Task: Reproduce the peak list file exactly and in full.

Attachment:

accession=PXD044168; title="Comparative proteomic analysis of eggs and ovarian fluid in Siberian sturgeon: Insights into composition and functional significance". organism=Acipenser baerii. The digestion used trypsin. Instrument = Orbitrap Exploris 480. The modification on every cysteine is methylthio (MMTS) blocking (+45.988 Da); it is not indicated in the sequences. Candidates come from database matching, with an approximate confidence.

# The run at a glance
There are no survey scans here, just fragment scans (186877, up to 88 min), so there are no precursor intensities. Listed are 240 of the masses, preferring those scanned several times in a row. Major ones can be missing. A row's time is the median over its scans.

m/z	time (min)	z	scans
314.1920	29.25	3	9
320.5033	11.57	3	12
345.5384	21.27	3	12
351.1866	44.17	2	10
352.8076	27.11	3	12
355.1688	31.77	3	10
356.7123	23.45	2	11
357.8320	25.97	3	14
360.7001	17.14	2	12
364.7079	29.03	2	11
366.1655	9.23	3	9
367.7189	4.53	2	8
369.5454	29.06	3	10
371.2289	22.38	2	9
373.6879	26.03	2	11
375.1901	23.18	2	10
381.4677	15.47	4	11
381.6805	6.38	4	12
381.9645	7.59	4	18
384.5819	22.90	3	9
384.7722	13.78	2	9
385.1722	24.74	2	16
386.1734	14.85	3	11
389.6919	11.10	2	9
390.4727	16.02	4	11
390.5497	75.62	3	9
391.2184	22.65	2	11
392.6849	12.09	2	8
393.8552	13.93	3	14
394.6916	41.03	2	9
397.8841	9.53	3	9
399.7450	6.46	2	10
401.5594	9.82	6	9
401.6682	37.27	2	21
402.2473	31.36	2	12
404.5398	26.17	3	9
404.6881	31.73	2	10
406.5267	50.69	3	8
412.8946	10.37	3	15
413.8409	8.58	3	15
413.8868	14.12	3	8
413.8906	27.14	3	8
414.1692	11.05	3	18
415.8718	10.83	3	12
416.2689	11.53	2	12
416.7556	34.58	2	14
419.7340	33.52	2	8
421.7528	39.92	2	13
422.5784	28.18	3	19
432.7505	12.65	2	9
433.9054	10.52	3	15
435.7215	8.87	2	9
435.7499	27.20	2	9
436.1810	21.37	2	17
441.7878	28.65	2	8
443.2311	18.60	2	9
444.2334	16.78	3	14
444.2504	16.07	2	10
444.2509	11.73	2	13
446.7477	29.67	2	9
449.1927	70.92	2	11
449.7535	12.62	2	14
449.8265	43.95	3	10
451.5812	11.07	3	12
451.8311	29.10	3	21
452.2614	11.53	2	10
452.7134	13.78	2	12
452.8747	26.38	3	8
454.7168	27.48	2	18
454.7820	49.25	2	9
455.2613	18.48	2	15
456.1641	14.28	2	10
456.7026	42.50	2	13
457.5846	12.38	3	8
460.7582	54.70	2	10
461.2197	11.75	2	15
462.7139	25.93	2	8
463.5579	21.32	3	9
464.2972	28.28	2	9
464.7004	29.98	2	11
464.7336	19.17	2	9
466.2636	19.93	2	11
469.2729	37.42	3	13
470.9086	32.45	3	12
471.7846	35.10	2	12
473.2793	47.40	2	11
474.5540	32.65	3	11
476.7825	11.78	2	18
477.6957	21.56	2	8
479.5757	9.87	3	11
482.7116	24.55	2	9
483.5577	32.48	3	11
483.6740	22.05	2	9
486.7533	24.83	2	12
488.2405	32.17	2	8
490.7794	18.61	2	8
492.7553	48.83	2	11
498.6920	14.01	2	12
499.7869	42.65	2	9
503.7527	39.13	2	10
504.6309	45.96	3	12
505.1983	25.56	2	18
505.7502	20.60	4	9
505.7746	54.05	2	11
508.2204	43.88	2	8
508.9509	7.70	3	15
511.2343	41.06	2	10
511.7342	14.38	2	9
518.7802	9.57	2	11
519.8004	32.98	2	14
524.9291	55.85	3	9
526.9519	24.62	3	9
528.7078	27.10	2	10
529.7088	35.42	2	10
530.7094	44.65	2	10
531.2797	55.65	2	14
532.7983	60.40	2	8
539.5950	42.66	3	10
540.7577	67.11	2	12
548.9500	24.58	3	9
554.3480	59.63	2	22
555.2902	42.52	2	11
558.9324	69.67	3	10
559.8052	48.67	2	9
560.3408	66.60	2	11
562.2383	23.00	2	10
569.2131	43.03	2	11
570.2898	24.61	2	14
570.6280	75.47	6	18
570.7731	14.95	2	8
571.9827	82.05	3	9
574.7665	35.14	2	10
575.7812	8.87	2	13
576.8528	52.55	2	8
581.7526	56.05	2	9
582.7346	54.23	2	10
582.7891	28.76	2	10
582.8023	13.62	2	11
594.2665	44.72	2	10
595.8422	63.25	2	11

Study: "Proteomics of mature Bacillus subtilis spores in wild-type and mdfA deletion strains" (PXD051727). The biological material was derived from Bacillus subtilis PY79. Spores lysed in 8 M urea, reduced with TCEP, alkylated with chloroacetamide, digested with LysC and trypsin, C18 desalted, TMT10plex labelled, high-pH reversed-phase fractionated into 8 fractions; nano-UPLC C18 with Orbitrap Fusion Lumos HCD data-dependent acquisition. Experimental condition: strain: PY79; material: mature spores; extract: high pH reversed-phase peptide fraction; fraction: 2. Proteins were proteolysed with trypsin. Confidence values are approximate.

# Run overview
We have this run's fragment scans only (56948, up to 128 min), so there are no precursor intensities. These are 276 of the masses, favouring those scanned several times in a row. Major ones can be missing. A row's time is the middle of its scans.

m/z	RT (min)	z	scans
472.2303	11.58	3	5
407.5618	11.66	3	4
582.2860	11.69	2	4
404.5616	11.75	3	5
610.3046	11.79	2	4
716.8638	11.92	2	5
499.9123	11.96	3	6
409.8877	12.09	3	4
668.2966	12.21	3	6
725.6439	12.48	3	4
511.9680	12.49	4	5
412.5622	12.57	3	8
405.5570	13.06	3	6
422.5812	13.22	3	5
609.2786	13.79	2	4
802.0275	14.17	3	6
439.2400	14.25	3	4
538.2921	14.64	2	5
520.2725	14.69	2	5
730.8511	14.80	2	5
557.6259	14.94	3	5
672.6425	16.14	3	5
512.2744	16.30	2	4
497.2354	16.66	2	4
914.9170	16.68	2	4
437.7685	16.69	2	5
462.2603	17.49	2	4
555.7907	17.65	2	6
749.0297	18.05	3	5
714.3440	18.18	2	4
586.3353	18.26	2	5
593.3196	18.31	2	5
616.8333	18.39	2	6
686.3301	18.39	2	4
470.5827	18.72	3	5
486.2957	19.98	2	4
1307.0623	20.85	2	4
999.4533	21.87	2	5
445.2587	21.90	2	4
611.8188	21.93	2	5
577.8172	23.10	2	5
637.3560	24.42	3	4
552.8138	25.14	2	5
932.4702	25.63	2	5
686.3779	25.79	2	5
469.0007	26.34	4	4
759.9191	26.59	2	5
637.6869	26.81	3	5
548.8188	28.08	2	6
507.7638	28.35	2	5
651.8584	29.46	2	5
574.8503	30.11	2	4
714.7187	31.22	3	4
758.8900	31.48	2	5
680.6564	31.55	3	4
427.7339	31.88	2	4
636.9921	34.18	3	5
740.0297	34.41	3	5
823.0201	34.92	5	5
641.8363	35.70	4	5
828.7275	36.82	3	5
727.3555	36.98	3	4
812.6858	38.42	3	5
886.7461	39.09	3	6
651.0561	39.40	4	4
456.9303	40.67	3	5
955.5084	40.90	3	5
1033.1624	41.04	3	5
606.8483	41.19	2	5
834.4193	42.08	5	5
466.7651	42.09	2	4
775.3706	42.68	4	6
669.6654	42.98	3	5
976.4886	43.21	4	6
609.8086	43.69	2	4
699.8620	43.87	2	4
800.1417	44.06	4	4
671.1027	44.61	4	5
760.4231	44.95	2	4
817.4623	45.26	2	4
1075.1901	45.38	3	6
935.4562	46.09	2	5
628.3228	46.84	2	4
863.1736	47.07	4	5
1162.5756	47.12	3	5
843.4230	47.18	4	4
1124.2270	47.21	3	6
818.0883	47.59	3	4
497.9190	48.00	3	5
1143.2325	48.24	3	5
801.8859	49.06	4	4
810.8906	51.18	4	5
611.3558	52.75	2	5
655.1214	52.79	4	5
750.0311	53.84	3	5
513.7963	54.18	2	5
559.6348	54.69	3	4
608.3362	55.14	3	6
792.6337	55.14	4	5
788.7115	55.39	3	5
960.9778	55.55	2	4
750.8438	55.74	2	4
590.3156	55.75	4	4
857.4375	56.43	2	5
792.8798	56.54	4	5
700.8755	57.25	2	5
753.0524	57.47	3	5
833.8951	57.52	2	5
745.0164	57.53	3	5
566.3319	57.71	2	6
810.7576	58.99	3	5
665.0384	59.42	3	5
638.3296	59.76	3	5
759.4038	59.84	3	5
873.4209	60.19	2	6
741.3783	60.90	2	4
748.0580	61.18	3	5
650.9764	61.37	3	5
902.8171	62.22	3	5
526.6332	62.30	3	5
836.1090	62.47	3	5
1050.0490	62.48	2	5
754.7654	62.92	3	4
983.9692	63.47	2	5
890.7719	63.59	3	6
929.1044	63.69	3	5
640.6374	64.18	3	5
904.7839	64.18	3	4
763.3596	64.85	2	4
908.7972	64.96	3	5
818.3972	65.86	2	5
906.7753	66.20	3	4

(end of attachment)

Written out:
accession=PXD044168; title="Comparative proteomic analysis of eggs and ovarian fluid in Siberian sturgeon: Insights into composition and functional significance". organism=Acipenser baerii. The digestion used trypsin. Instrument = Orbitrap Exploris 480. The modification on every cysteine is methylthio (MMTS) blocking (+45.988 Da); it is not indicated in the sequences. Candidates come from database matching, with an approximate confidence.

# The run at a glance
There are no survey scans here, just fragment scans (186877, up to 88 min), so there are no precursor intensities. Listed are 240 of the masses, preferring those scanned several times in a row. Major ones can be missing. A row's time is the median over its scans.

m/z	time (min)	z	scans
314.1920	29.25	3	9
320.5033	11.57	3	12
345.5384	21.27	3	12
351.1866	44.17	2	10
352.8076	27.11	3	12
355.1688	31.77	3	10
356.7123	23.45	2	11
357.8320	25.97	3	14
360.7001	17.14	2	12
364.7079	29.03	2	11
366.1655	9.23	3	9
367.7189	4.53	2	8
369.5454	29.06	3	10
371.2289	22.38	2	9
373.6879	26.03	2	11
375.1901	23.18	2	10
381.4677	15.47	4	11
381.6805	6.38	4	12
381.9645	7.59	4	18
384.5819	22.90	3	9
384.7722	13.78	2	9
385.1722	24.74	2	16
386.1734	14.85	3	11
389.6919	11.10	2	9
390.4727	16.02	4	11
390.5497	75.62	3	9
391.2184	22.65	2	11
392.6849	12.09	2	8
393.8552	13.93	3	14
394.6916	41.03	2	9
397.8841	9.53	3	9
399.7450	6.46	2	10
401.5594	9.82	6	9
401.6682	37.27	2	21
402.2473	31.36	2	12
404.5398	26.17	3	9
404.6881	31.73	2	10
406.5267	50.69	3	8
412.8946	10.37	3	15
413.8409	8.58	3	15
413.8868	14.12	3	8
413.8906	27.14	3	8
414.1692	11.05	3	18
415.8718	10.83	3	12
416.2689	11.53	2	12
416.7556	34.58	2	14
419.7340	33.52	2	8
421.7528	39.92	2	13
422.5784	28.18	3	19
432.7505	12.65	2	9
433.9054	10.52	3	15
435.7215	8.87	2	9
435.7499	27.20	2	9
436.1810	21.37	2	17
441.7878	28.65	2	8
443.2311	18.60	2	9
444.2334	16.78	3	14
444.2504	16.07	2	10
444.2509	11.73	2	13
446.7477	29.67	2	9
449.1927	70.92	2	11
449.7535	12.62	2	14
449.8265	43.95	3	10
451.5812	11.07	3	12
451.8311	29.10	3	21
452.2614	11.53	2	10
452.7134	13.78	2	12
452.8747	26.38	3	8
454.7168	27.48	2	18
454.7820	49.25	2	9
455.2613	18.48	2	15
456.1641	14.28	2	10
456.7026	42.50	2	13
457.5846	12.38	3	8
460.7582	54.70	2	10
461.2197	11.75	2	15
462.7139	25.93	2	8
463.5579	21.32	3	9
464.2972	28.28	2	9
464.7004	29.98	2	11
464.7336	19.17	2	9
466.2636	19.93	2	11
469.2729	37.42	3	13
470.9086	32.45	3	12
471.7846	35.10	2	12
473.2793	47.40	2	11
474.5540	32.65	3	11
476.7825	11.78	2	18
477.6957	21.56	2	8
479.5757	9.87	3	11
482.7116	24.55	2	9
483.5577	32.48	3	11
483.6740	22.05	2	9
486.7533	24.83	2	12
488.2405	32.17	2	8
490.7794	18.61	2	8
492.7553	48.83	2	11
498.6920	14.01	2	12
499.7869	42.65	2	9
503.7527	39.13	2	10
504.6309	45.96	3	12
505.1983	25.56	2	18
505.7502	20.60	4	9
505.7746	54.05	2	11
508.2204	43.88	2	8
508.9509	7.70	3	15
511.2343	41.06	2	10
511.7342	14.38	2	9
518.7802	9.57	2	11
519.8004	32.98	2	14
524.9291	55.85	3	9
526.9519	24.62	3	9
528.7078	27.10	2	10
529.7088	35.42	2	10
530.7094	44.65	2	10
531.2797	55.65	2	14
532.7983	60.40	2	8
539.5950	42.66	3	10
540.7577	67.11	2	12
548.9500	24.58	3	9
554.3480	59.63	2	22
555.2902	42.52	2	11
558.9324	69.67	3	10
559.8052	48.67	2	9
560.3408	66.60	2	11
562.2383	23.00	2	10
569.2131	43.03	2	11
570.2898	24.61	2	14
570.6280	75.47	6	18
570.7731	14.95	2	8
571.9827	82.05	3	9
574.7665	35.14	2	10
575.7812	8.87	2	13
576.8528	52.55	2	8
581.7526	56.05	2	9
582.7346	54.23	2	10
582.7891	28.76	2	10
582.8023	13.62	2	11
594.2665	44.72	2	10
595.8422	63.25	2	11

Study: "Proteomics of mature Bacillus subtilis spores in wild-type and mdfA deletion strains" (PXD051727). The biological material was derived from Bacillus subtilis PY79. Spores lysed in 8 M urea, reduced with TCEP, alkylated with chloroacetamide, digested with LysC and trypsin, C18 desalted, TMT10plex labelled, high-pH reversed-phase fractionated into 8 fractions; nano-UPLC C18 with Orbitrap Fusion Lumos HCD data-dependent acquisition. Experimental condition: strain: PY79; material: mature spores; extract: high pH reversed-phase peptide fraction; fraction: 2. Proteins were proteolysed with trypsin. Confidence values are approximate.

# Run overview
We have this run's fragment scans only (56948, up to 128 min), so there are no precursor intensities. These are 276 of the masses, favouring those scanned several times in a row. Major ones can be missing. A row's time is the middle of its scans.

m/z	RT (min)	z	scans
472.2303	11.58	3	5
407.5618	11.66	3	4
582.2860	11.69	2	4
404.5616	11.75	3	5
610.3046	11.79	2	4
716.8638	11.92	2	5
499.9123	11.96	3	6
409.8877	12.09	3	4
668.2966	12.21	3	6
725.6439	12.48	3	4
511.9680	12.49	4	5
412.5622	12.57	3	8
405.5570	13.06	3	6
422.5812	13.22	3	5
609.2786	13.79	2	4
802.0275	14.17	3	6
439.2400	14.25	3	4
538.2921	14.64	2	5
520.2725	14.69	2	5
730.8511	14.80	2	5
557.6259	14.94	3	5
672.6425	16.14	3	5
512.2744	16.30	2	4
497.2354	16.66	2	4
914.9170	16.68	2	4
437.7685	16.69	2	5
462.2603	17.49	2	4
555.7907	17.65	2	6
749.0297	18.05	3	5
714.3440	18.18	2	4
586.3353	18.26	2	5
593.3196	18.31	2	5
616.8333	18.39	2	6
686.3301	18.39	2	4
470.5827	18.72	3	5
486.2957	19.98	2	4
1307.0623	20.85	2	4
999.4533	21.87	2	5
445.2587	21.90	2	4
611.8188	21.93	2	5
577.8172	23.10	2	5
637.3560	24.42	3	4
552.8138	25.14	2	5
932.4702	25.63	2	5
686.3779	25.79	2	5
469.0007	26.34	4	4
759.9191	26.59	2	5
637.6869	26.81	3	5
548.8188	28.08	2	6
507.7638	28.35	2	5
651.8584	29.46	2	5
574.8503	30.11	2	4
714.7187	31.22	3	4
758.8900	31.48	2	5
680.6564	31.55	3	4
427.7339	31.88	2	4
636.9921	34.18	3	5
740.0297	34.41	3	5
823.0201	34.92	5	5
641.8363	35.70	4	5
828.7275	36.82	3	5
727.3555	36.98	3	4
812.6858	38.42	3	5
886.7461	39.09	3	6
651.0561	39.40	4	4
456.9303	40.67	3	5
955.5084	40.90	3	5
1033.1624	41.04	3	5
606.8483	41.19	2	5
834.4193	42.08	5	5
466.7651	42.09	2	4
775.3706	42.68	4	6
669.6654	42.98	3	5
976.4886	43.21	4	6
609.8086	43.69	2	4
699.8620	43.87	2	4
800.1417	44.06	4	4
671.1027	44.61	4	5
760.4231	44.95	2	4
817.4623	45.26	2	4
1075.1901	45.38	3	6
935.4562	46.09	2	5
628.3228	46.84	2	4
863.1736	47.07	4	5
1162.5756	47.12	3	5
843.4230	47.18	4	4
1124.2270	47.21	3	6
818.0883	47.59	3	4
497.9190	48.00	3	5
1143.2325	48.24	3	5
801.8859	49.06	4	4
810.8906	51.18	4	5
611.3558	52.75	2	5
655.1214	52.79	4	5
750.0311	53.84	3	5
513.7963	54.18	2	5
559.6348	54.69	3	4
608.3362	55.14	3	6
792.6337	55.14	4	5
788.7115	55.39	3	5
960.9778	55.55	2	4
750.8438	55.74	2	4
590.3156	55.75	4	4
857.4375	56.43	2	5
792.8798	56.54	4	5
700.8755	57.25	2	5
753.0524	57.47	3	5
833.8951	57.52	2	5
745.0164	57.53	3	5
566.3319	57.71	2	6
810.7576	58.99	3	5
665.0384	59.42	3	5
638.3296	59.76	3	5
759.4038	59.84	3	5
873.4209	60.19	2	6
741.3783	60.90	2	4
748.0580	61.18	3	5
650.9764	61.37	3	5
902.8171	62.22	3	5
526.6332	62.30	3	5
836.1090	62.47	3	5
1050.0490	62.48	2	5
754.7654	62.92	3	4
983.9692	63.47	2	5
890.7719	63.59	3	6
929.1044	63.69	3	5
640.6374	64.18	3	5
904.7839	64.18	3	4
763.3596	64.85	2	4
908.7972	64.96	3	5
818.3972	65.86	2	5
906.7753	66.20	3	4